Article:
By Don Simpson | September 15, 2012
Director: Malgoska Szumowska
Writers: Malgoska Szumowska, Tine Byrckel
Starring: Juliette Binoche, Anaïs Demoustier, Joanna Kulig, Louis-Do de Lencquesaing, Krystyna Janda, Andrzej Chyra, Ali Marhyar, Jean-Marie Binoche, François Civil, Pablo Beugnet, Valérie Dréville, Jean-Louis Coullo’ch, Arthur Moncla, Scali Delpeyrat, Laurence Ragon, Alain Libolt, Swann Arlaud, Nicolas Layani, Laurent Jumeaucourt, José Fumanal, Martine Vandeville, Jenny Bellay, Tom Henin
Anne (Juliette Binoche) is a Parisian journalist researching an article for Elle magazine. Two young prostitutes — Charlotte/”Lola” (Anaïs Demoustier) and Alicja (Joanna Kulig) — are the subjects of her story. Anne begins the series of interviews with a disapproving and somewhat condescending attitude, but she soon realizes that Charlotte and Alicja are much happier than she is. Charlotte and Alicja have nothing to worry about (except for having an occasional wine bottle shoved up their arse). Their clients are old married men, so STD’s are deemed irrelevant concerns. Money is incredibly easy, which allows them to experience more freedom and happiness than anyone else in the film. Most of all, they are sexually active and enjoying it.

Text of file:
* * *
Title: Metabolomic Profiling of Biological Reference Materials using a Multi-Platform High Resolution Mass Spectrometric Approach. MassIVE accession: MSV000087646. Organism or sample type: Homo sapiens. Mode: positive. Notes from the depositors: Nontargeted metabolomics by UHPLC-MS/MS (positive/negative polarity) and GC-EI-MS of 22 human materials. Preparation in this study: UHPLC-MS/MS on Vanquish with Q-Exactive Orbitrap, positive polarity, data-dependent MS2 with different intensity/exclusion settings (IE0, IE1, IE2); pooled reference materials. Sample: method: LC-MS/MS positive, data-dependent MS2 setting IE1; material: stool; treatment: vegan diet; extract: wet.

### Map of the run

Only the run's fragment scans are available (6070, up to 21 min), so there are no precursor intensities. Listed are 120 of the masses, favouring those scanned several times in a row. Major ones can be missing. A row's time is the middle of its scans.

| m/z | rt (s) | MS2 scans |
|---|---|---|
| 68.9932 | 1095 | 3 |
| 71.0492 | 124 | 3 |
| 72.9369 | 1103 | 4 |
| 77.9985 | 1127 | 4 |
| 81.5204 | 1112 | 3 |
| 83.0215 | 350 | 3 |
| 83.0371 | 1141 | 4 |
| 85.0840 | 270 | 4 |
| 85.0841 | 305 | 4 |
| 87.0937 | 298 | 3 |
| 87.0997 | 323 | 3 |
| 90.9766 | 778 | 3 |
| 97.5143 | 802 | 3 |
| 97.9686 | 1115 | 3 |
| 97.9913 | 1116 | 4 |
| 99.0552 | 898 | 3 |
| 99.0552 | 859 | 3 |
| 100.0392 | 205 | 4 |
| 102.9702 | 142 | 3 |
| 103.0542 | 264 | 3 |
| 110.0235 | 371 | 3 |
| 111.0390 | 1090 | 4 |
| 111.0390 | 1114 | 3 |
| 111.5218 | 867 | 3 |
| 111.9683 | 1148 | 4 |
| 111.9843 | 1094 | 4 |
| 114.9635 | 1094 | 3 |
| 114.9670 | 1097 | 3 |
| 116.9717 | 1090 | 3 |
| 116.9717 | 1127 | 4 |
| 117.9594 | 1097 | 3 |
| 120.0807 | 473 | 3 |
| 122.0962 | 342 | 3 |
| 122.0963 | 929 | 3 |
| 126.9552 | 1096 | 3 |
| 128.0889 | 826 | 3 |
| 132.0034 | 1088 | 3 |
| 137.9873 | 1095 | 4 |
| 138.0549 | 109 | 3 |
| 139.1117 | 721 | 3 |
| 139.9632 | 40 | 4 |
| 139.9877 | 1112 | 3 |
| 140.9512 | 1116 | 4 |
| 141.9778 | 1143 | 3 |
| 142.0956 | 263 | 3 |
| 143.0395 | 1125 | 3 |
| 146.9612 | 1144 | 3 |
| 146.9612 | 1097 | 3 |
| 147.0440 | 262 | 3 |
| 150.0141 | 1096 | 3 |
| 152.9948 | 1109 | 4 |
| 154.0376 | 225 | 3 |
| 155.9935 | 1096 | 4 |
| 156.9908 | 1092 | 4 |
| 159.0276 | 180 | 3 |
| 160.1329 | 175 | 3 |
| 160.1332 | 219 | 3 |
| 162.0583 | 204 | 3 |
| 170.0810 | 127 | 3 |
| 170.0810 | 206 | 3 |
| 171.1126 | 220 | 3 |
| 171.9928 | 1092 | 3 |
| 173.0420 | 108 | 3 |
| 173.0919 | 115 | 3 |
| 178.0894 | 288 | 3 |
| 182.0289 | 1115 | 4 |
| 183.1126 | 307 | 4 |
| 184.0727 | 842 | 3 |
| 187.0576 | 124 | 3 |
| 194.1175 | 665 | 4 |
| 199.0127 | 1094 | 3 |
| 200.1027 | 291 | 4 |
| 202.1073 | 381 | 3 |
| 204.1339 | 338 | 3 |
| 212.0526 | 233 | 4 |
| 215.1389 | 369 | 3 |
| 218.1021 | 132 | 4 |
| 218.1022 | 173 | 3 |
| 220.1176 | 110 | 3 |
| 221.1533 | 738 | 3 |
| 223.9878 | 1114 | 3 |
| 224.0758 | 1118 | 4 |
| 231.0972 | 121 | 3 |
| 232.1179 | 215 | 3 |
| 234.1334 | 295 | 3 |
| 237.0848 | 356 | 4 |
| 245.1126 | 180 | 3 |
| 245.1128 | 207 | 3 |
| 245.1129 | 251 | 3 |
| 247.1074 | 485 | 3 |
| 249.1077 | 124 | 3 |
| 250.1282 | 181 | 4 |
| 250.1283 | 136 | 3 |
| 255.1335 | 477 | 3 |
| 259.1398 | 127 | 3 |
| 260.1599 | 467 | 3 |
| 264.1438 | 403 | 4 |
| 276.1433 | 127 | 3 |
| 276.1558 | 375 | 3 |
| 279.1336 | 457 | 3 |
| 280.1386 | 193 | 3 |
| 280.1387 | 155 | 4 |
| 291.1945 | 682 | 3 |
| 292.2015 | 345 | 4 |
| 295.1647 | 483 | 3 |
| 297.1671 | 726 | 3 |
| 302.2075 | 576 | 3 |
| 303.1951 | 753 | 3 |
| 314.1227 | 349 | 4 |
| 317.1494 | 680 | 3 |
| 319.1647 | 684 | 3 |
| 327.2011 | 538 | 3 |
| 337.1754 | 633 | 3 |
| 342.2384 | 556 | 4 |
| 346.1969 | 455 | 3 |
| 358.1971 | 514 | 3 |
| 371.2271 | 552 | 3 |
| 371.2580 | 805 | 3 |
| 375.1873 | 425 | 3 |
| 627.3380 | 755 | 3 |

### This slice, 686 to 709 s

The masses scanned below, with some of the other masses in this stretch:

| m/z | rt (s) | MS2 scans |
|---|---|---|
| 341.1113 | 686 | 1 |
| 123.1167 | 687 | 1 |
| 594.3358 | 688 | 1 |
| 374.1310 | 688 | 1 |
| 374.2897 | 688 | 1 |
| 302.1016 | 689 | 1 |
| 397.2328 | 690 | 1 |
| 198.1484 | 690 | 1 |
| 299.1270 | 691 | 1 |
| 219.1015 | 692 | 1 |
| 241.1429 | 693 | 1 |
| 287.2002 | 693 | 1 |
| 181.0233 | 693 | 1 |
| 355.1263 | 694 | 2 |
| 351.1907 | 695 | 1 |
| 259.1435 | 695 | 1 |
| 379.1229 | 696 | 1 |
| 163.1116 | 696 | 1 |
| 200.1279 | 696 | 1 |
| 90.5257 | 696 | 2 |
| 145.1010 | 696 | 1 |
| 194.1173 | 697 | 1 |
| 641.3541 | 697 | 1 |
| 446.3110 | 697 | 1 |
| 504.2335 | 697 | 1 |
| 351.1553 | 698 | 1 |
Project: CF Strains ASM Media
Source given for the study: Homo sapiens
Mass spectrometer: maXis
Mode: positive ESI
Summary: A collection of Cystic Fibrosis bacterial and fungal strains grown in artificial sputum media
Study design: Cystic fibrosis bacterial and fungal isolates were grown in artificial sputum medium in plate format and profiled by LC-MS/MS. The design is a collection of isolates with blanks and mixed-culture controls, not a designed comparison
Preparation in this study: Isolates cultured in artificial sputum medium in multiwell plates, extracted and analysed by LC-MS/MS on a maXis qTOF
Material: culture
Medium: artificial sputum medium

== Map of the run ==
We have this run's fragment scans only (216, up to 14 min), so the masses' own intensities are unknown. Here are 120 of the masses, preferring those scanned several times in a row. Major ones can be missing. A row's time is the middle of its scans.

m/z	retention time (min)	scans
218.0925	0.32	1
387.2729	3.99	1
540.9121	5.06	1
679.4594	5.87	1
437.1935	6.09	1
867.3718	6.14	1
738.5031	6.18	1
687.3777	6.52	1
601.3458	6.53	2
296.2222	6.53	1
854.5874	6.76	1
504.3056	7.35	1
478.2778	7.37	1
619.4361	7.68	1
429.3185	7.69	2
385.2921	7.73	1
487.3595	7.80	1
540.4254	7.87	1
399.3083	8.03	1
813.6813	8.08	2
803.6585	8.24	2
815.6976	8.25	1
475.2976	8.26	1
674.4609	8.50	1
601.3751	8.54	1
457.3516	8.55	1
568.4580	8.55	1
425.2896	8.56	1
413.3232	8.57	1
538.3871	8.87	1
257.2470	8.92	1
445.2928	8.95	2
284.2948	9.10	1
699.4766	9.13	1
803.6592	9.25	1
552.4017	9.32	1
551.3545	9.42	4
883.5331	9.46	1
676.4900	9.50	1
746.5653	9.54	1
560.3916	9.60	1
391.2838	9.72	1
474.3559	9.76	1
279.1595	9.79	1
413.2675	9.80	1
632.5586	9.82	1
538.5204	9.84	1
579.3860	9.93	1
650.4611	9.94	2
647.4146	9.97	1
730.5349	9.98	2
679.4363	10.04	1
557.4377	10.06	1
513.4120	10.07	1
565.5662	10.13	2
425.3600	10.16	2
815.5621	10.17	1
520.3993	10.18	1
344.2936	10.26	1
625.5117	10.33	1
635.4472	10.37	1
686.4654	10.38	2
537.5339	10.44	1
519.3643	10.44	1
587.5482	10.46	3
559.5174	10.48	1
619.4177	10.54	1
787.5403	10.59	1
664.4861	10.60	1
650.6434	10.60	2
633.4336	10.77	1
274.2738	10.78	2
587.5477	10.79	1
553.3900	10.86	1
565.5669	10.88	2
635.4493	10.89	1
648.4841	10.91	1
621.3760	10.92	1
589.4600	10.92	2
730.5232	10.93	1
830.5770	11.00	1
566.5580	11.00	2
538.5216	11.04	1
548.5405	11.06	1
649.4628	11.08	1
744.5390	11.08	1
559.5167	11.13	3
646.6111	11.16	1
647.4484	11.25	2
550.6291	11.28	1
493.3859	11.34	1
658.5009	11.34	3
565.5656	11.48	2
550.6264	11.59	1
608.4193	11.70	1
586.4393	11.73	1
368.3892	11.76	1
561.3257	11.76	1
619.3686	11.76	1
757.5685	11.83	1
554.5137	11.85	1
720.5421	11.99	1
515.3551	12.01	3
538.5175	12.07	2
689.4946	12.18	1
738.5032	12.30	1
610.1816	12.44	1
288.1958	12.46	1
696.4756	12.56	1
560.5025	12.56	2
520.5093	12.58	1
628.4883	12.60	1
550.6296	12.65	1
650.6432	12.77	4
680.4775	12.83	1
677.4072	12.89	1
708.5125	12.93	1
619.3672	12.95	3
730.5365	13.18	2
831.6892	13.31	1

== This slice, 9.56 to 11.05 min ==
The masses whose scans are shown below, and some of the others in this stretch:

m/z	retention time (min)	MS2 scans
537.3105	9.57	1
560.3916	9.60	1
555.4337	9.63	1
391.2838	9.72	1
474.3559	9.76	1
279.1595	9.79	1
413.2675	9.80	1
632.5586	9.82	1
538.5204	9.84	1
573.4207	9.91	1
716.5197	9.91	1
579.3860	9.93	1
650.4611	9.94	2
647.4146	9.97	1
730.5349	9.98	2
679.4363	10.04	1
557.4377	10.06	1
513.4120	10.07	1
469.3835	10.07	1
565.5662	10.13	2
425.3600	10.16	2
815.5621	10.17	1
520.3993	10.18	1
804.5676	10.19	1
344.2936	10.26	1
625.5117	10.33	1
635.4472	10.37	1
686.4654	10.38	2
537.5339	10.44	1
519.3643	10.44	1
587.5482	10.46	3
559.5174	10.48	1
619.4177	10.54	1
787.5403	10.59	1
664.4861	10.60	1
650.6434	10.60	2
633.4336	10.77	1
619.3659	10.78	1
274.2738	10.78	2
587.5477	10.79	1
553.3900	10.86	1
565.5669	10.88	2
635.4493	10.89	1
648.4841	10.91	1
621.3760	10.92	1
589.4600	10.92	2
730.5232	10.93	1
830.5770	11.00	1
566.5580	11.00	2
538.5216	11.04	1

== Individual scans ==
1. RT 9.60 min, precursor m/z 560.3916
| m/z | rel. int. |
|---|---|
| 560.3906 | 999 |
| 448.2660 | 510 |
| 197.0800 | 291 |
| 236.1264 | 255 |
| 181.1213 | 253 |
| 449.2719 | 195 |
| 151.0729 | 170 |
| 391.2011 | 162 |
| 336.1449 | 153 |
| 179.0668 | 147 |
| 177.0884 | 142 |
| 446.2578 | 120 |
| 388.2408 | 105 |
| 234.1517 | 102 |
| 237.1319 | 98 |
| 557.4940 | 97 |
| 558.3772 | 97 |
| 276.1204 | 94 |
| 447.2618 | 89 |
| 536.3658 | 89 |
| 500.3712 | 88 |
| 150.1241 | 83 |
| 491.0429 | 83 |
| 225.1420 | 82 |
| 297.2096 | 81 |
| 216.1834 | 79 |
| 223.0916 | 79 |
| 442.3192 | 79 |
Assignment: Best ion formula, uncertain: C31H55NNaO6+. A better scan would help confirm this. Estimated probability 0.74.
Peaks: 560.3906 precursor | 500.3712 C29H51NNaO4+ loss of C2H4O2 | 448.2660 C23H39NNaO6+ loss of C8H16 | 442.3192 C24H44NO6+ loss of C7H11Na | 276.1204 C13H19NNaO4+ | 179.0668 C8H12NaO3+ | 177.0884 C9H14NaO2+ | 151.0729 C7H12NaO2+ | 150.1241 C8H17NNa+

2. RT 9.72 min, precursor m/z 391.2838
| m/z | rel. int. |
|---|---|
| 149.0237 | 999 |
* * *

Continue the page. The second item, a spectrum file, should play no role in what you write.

All the while, Anne’s life is total shit. She is stuck in a loveless marriage in which she must juggle mothering, housekeeping and cooking with her career as a journalist. The kitchen is like Anne’s battlefield; when she is not wrestling with the refrigerator, she is accidentally cutting herself. Anne’s son Florent (François Civil) rebels against his parents’ loveless relationship by skipping school in favor of smoking marijuana and drawing. Her younger son Stephane (Pablo Beugnet) spends the majority of his waking hours playing video games. Nobody shows even an inkling of appreciation for Anne’s hard work.
Writer-director Malgoska Szumowska’s Elles is as heavy-handed and forceful as message films get. Essentially, marriage and parenthood are evil and restricting, while prostitution is the perfect career path for attractive young women in search of quick cash. Oh, and men are all — to quote the great American philosopher Paula Abdul — cold-hearted snakes.